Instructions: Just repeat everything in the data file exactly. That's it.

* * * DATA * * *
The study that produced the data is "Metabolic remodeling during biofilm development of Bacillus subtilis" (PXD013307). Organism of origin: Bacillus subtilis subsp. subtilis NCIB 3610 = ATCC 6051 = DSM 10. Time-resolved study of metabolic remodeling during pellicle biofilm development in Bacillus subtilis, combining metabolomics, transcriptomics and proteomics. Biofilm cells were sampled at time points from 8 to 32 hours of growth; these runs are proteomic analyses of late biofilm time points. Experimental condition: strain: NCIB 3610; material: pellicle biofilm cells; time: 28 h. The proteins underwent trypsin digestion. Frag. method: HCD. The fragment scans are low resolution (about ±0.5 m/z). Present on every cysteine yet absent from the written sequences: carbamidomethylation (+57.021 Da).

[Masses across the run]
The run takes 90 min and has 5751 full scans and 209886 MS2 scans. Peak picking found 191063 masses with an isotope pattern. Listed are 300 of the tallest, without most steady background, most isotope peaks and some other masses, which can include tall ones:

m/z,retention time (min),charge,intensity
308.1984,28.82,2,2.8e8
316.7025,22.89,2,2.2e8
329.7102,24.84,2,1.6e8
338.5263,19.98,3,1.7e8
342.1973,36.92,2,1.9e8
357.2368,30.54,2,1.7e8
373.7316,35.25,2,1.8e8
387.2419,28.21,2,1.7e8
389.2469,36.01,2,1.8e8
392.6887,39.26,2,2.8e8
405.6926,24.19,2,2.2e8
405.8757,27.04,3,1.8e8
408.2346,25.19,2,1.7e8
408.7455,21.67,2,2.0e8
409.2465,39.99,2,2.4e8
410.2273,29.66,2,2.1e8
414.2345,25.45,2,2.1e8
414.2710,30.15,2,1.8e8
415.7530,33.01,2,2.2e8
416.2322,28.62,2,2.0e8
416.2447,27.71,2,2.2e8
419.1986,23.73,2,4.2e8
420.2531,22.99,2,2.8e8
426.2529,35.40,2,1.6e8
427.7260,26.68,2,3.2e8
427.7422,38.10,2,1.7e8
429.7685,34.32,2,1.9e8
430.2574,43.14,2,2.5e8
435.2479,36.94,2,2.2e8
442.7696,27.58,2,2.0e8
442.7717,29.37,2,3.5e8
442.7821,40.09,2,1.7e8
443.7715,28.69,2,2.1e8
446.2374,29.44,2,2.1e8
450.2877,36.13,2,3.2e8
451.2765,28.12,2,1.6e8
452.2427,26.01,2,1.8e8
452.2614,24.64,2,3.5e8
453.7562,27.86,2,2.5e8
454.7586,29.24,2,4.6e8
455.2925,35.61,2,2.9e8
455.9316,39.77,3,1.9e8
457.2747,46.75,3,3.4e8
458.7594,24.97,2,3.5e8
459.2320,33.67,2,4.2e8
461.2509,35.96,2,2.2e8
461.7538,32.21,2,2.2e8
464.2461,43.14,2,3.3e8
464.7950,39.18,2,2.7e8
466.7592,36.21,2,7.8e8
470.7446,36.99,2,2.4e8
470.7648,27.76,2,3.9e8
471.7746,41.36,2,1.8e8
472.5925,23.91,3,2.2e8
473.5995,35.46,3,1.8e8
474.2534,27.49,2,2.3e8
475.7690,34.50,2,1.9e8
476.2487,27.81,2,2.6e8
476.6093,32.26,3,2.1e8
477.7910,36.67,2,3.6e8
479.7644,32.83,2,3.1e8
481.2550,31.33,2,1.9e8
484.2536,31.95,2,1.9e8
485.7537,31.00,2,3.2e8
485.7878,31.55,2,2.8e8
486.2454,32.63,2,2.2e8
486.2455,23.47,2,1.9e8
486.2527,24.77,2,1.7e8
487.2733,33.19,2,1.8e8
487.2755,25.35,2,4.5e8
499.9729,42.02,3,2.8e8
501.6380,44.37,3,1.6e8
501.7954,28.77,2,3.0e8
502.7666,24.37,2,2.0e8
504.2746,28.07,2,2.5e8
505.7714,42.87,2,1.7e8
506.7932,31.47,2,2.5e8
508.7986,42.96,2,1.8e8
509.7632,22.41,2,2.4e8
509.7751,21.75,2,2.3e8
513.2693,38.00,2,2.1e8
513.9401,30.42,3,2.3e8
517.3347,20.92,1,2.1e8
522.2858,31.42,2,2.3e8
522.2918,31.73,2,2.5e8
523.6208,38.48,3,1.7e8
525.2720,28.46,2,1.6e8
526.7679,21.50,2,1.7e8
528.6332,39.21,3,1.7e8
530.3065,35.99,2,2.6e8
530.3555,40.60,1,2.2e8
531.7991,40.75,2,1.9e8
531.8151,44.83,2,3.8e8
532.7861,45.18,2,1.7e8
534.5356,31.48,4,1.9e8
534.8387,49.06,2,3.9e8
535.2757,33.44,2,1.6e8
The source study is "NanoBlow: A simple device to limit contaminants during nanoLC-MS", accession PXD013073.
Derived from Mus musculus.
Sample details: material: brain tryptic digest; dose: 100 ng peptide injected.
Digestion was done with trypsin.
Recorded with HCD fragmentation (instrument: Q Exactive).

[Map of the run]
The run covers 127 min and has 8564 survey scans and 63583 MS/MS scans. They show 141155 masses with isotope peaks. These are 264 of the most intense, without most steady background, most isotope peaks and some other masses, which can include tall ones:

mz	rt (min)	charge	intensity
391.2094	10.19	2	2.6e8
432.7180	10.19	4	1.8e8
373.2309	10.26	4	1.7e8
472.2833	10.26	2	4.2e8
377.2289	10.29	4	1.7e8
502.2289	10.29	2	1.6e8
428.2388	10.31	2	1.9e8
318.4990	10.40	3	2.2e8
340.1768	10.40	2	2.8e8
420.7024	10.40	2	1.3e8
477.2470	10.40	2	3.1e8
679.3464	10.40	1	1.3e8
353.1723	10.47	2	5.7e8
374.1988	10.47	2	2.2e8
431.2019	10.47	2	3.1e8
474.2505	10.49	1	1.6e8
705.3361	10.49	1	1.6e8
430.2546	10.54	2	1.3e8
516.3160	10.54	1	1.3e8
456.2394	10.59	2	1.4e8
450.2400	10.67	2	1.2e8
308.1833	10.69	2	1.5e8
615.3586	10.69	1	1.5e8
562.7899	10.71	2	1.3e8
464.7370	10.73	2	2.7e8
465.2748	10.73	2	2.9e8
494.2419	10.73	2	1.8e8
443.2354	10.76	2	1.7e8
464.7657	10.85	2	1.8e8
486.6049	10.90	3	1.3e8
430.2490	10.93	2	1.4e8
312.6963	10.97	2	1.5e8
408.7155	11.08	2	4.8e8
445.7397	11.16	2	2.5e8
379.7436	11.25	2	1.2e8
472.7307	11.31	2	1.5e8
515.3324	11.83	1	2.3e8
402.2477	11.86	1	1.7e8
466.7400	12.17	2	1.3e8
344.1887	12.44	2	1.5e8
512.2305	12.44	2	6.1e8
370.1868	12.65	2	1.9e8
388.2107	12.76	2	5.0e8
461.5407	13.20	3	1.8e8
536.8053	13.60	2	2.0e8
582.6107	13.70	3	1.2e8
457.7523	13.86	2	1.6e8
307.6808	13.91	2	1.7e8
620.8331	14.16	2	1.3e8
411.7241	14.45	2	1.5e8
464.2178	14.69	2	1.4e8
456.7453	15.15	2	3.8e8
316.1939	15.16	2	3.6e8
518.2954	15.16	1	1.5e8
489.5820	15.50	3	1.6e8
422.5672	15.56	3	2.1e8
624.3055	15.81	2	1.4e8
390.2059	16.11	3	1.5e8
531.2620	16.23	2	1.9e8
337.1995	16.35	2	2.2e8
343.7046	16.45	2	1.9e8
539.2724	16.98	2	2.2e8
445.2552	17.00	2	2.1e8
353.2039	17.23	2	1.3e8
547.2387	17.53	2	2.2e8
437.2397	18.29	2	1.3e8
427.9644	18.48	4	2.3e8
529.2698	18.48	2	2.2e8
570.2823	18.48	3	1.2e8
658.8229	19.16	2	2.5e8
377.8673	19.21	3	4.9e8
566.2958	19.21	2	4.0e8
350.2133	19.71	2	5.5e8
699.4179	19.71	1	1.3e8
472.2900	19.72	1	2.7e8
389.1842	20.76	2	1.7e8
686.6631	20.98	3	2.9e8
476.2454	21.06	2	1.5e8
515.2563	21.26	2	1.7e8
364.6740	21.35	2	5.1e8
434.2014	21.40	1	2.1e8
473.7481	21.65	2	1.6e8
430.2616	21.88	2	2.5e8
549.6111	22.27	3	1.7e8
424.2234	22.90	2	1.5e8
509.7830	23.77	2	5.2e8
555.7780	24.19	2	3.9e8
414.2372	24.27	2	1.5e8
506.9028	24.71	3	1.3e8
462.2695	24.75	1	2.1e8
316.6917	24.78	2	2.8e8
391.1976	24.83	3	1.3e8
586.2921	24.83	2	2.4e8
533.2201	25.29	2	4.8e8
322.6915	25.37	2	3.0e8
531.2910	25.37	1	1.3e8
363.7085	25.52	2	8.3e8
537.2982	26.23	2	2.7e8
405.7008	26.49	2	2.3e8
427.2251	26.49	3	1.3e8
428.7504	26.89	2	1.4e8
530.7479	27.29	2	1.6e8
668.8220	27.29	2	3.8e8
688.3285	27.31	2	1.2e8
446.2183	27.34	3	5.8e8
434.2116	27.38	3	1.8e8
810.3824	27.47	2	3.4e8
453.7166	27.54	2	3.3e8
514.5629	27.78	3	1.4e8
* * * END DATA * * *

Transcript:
The study that produced the data is "Metabolic remodeling during biofilm development of Bacillus subtilis" (PXD013307). Organism of origin: Bacillus subtilis subsp. subtilis NCIB 3610 = ATCC 6051 = DSM 10. Time-resolved study of metabolic remodeling during pellicle biofilm development in Bacillus subtilis, combining metabolomics, transcriptomics and proteomics. Biofilm cells were sampled at time points from 8 to 32 hours of growth; these runs are proteomic analyses of late biofilm time points. Experimental condition: strain: NCIB 3610; material: pellicle biofilm cells; time: 28 h. The proteins underwent trypsin digestion. Frag. method: HCD. The fragment scans are low resolution (about ±0.5 m/z). Present on every cysteine yet absent from the written sequences: carbamidomethylation (+57.021 Da).

[Masses across the run]
The run takes 90 min and has 5751 full scans and 209886 MS2 scans. Peak picking found 191063 masses with an isotope pattern. Listed are 300 of the tallest, without most steady background, most isotope peaks and some other masses, which can include tall ones:

m/z,retention time (min),charge,intensity
308.1984,28.82,2,2.8e8
316.7025,22.89,2,2.2e8
329.7102,24.84,2,1.6e8
338.5263,19.98,3,1.7e8
342.1973,36.92,2,1.9e8
357.2368,30.54,2,1.7e8
373.7316,35.25,2,1.8e8
387.2419,28.21,2,1.7e8
389.2469,36.01,2,1.8e8
392.6887,39.26,2,2.8e8
405.6926,24.19,2,2.2e8
405.8757,27.04,3,1.8e8
408.2346,25.19,2,1.7e8
408.7455,21.67,2,2.0e8
409.2465,39.99,2,2.4e8
410.2273,29.66,2,2.1e8
414.2345,25.45,2,2.1e8
414.2710,30.15,2,1.8e8
415.7530,33.01,2,2.2e8
416.2322,28.62,2,2.0e8
416.2447,27.71,2,2.2e8
419.1986,23.73,2,4.2e8
420.2531,22.99,2,2.8e8
426.2529,35.40,2,1.6e8
427.7260,26.68,2,3.2e8
427.7422,38.10,2,1.7e8
429.7685,34.32,2,1.9e8
430.2574,43.14,2,2.5e8
435.2479,36.94,2,2.2e8
442.7696,27.58,2,2.0e8
442.7717,29.37,2,3.5e8
442.7821,40.09,2,1.7e8
443.7715,28.69,2,2.1e8
446.2374,29.44,2,2.1e8
450.2877,36.13,2,3.2e8
451.2765,28.12,2,1.6e8
452.2427,26.01,2,1.8e8
452.2614,24.64,2,3.5e8
453.7562,27.86,2,2.5e8
454.7586,29.24,2,4.6e8
455.2925,35.61,2,2.9e8
455.9316,39.77,3,1.9e8
457.2747,46.75,3,3.4e8
458.7594,24.97,2,3.5e8
459.2320,33.67,2,4.2e8
461.2509,35.96,2,2.2e8
461.7538,32.21,2,2.2e8
464.2461,43.14,2,3.3e8
464.7950,39.18,2,2.7e8
466.7592,36.21,2,7.8e8
470.7446,36.99,2,2.4e8
470.7648,27.76,2,3.9e8
471.7746,41.36,2,1.8e8
472.5925,23.91,3,2.2e8
473.5995,35.46,3,1.8e8
474.2534,27.49,2,2.3e8
475.7690,34.50,2,1.9e8
476.2487,27.81,2,2.6e8
476.6093,32.26,3,2.1e8
477.7910,36.67,2,3.6e8
479.7644,32.83,2,3.1e8
481.2550,31.33,2,1.9e8
484.2536,31.95,2,1.9e8
485.7537,31.00,2,3.2e8
485.7878,31.55,2,2.8e8
486.2454,32.63,2,2.2e8
486.2455,23.47,2,1.9e8
486.2527,24.77,2,1.7e8
487.2733,33.19,2,1.8e8
487.2755,25.35,2,4.5e8
499.9729,42.02,3,2.8e8
501.6380,44.37,3,1.6e8
501.7954,28.77,2,3.0e8
502.7666,24.37,2,2.0e8
504.2746,28.07,2,2.5e8
505.7714,42.87,2,1.7e8
506.7932,31.47,2,2.5e8
508.7986,42.96,2,1.8e8
509.7632,22.41,2,2.4e8
509.7751,21.75,2,2.3e8
513.2693,38.00,2,2.1e8
513.9401,30.42,3,2.3e8
517.3347,20.92,1,2.1e8
522.2858,31.42,2,2.3e8
522.2918,31.73,2,2.5e8
523.6208,38.48,3,1.7e8
525.2720,28.46,2,1.6e8
526.7679,21.50,2,1.7e8
528.6332,39.21,3,1.7e8
530.3065,35.99,2,2.6e8
530.3555,40.60,1,2.2e8
531.7991,40.75,2,1.9e8
531.8151,44.83,2,3.8e8
532.7861,45.18,2,1.7e8
534.5356,31.48,4,1.9e8
534.8387,49.06,2,3.9e8
535.2757,33.44,2,1.6e8
The source study is "NanoBlow: A simple device to limit contaminants during nanoLC-MS", accession PXD013073.
Derived from Mus musculus.
Sample details: material: brain tryptic digest; dose: 100 ng peptide injected.
Digestion was done with trypsin.
Recorded with HCD fragmentation (instrument: Q Exactive).

[Map of the run]
The run covers 127 min and has 8564 survey scans and 63583 MS/MS scans. They show 141155 masses with isotope peaks. These are 264 of the most intense, without most steady background, most isotope peaks and some other masses, which can include tall ones:

mz	rt (min)	charge	intensity
391.2094	10.19	2	2.6e8
432.7180	10.19	4	1.8e8
373.2309	10.26	4	1.7e8
472.2833	10.26	2	4.2e8
377.2289	10.29	4	1.7e8
502.2289	10.29	2	1.6e8
428.2388	10.31	2	1.9e8
318.4990	10.40	3	2.2e8
340.1768	10.40	2	2.8e8
420.7024	10.40	2	1.3e8
477.2470	10.40	2	3.1e8
679.3464	10.40	1	1.3e8
353.1723	10.47	2	5.7e8
374.1988	10.47	2	2.2e8
431.2019	10.47	2	3.1e8
474.2505	10.49	1	1.6e8
705.3361	10.49	1	1.6e8
430.2546	10.54	2	1.3e8
516.3160	10.54	1	1.3e8
456.2394	10.59	2	1.4e8
450.2400	10.67	2	1.2e8
308.1833	10.69	2	1.5e8
615.3586	10.69	1	1.5e8
562.7899	10.71	2	1.3e8
464.7370	10.73	2	2.7e8
465.2748	10.73	2	2.9e8
494.2419	10.73	2	1.8e8
443.2354	10.76	2	1.7e8
464.7657	10.85	2	1.8e8
486.6049	10.90	3	1.3e8
430.2490	10.93	2	1.4e8
312.6963	10.97	2	1.5e8
408.7155	11.08	2	4.8e8
445.7397	11.16	2	2.5e8
379.7436	11.25	2	1.2e8
472.7307	11.31	2	1.5e8
515.3324	11.83	1	2.3e8
402.2477	11.86	1	1.7e8
466.7400	12.17	2	1.3e8
344.1887	12.44	2	1.5e8
512.2305	12.44	2	6.1e8
370.1868	12.65	2	1.9e8
388.2107	12.76	2	5.0e8
461.5407	13.20	3	1.8e8
536.8053	13.60	2	2.0e8
582.6107	13.70	3	1.2e8
457.7523	13.86	2	1.6e8
307.6808	13.91	2	1.7e8
620.8331	14.16	2	1.3e8
411.7241	14.45	2	1.5e8
464.2178	14.69	2	1.4e8
456.7453	15.15	2	3.8e8
316.1939	15.16	2	3.6e8
518.2954	15.16	1	1.5e8
489.5820	15.50	3	1.6e8
422.5672	15.56	3	2.1e8
624.3055	15.81	2	1.4e8
390.2059	16.11	3	1.5e8
531.2620	16.23	2	1.9e8
337.1995	16.35	2	2.2e8
343.7046	16.45	2	1.9e8
539.2724	16.98	2	2.2e8
445.2552	17.00	2	2.1e8
353.2039	17.23	2	1.3e8
547.2387	17.53	2	2.2e8
437.2397	18.29	2	1.3e8
427.9644	18.48	4	2.3e8
529.2698	18.48	2	2.2e8
570.2823	18.48	3	1.2e8
658.8229	19.16	2	2.5e8
377.8673	19.21	3	4.9e8
566.2958	19.21	2	4.0e8
350.2133	19.71	2	5.5e8
699.4179	19.71	1	1.3e8
472.2900	19.72	1	2.7e8
389.1842	20.76	2	1.7e8
686.6631	20.98	3	2.9e8
476.2454	21.06	2	1.5e8
515.2563	21.26	2	1.7e8
364.6740	21.35	2	5.1e8
434.2014	21.40	1	2.1e8
473.7481	21.65	2	1.6e8
430.2616	21.88	2	2.5e8
549.6111	22.27	3	1.7e8
424.2234	22.90	2	1.5e8
509.7830	23.77	2	5.2e8
555.7780	24.19	2	3.9e8
414.2372	24.27	2	1.5e8
506.9028	24.71	3	1.3e8
462.2695	24.75	1	2.1e8
316.6917	24.78	2	2.8e8
391.1976	24.83	3	1.3e8
586.2921	24.83	2	2.4e8
533.2201	25.29	2	4.8e8
322.6915	25.37	2	3.0e8
531.2910	25.37	1	1.3e8
363.7085	25.52	2	8.3e8
537.2982	26.23	2	2.7e8
405.7008	26.49	2	2.3e8
427.2251	26.49	3	1.3e8
428.7504	26.89	2	1.4e8
530.7479	27.29	2	1.6e8
668.8220	27.29	2	3.8e8
688.3285	27.31	2	1.2e8
446.2183	27.34	3	5.8e8
434.2116	27.38	3	1.8e8
810.3824	27.47	2	3.4e8
453.7166	27.54	2	3.3e8
514.5629	27.78	3	1.4e8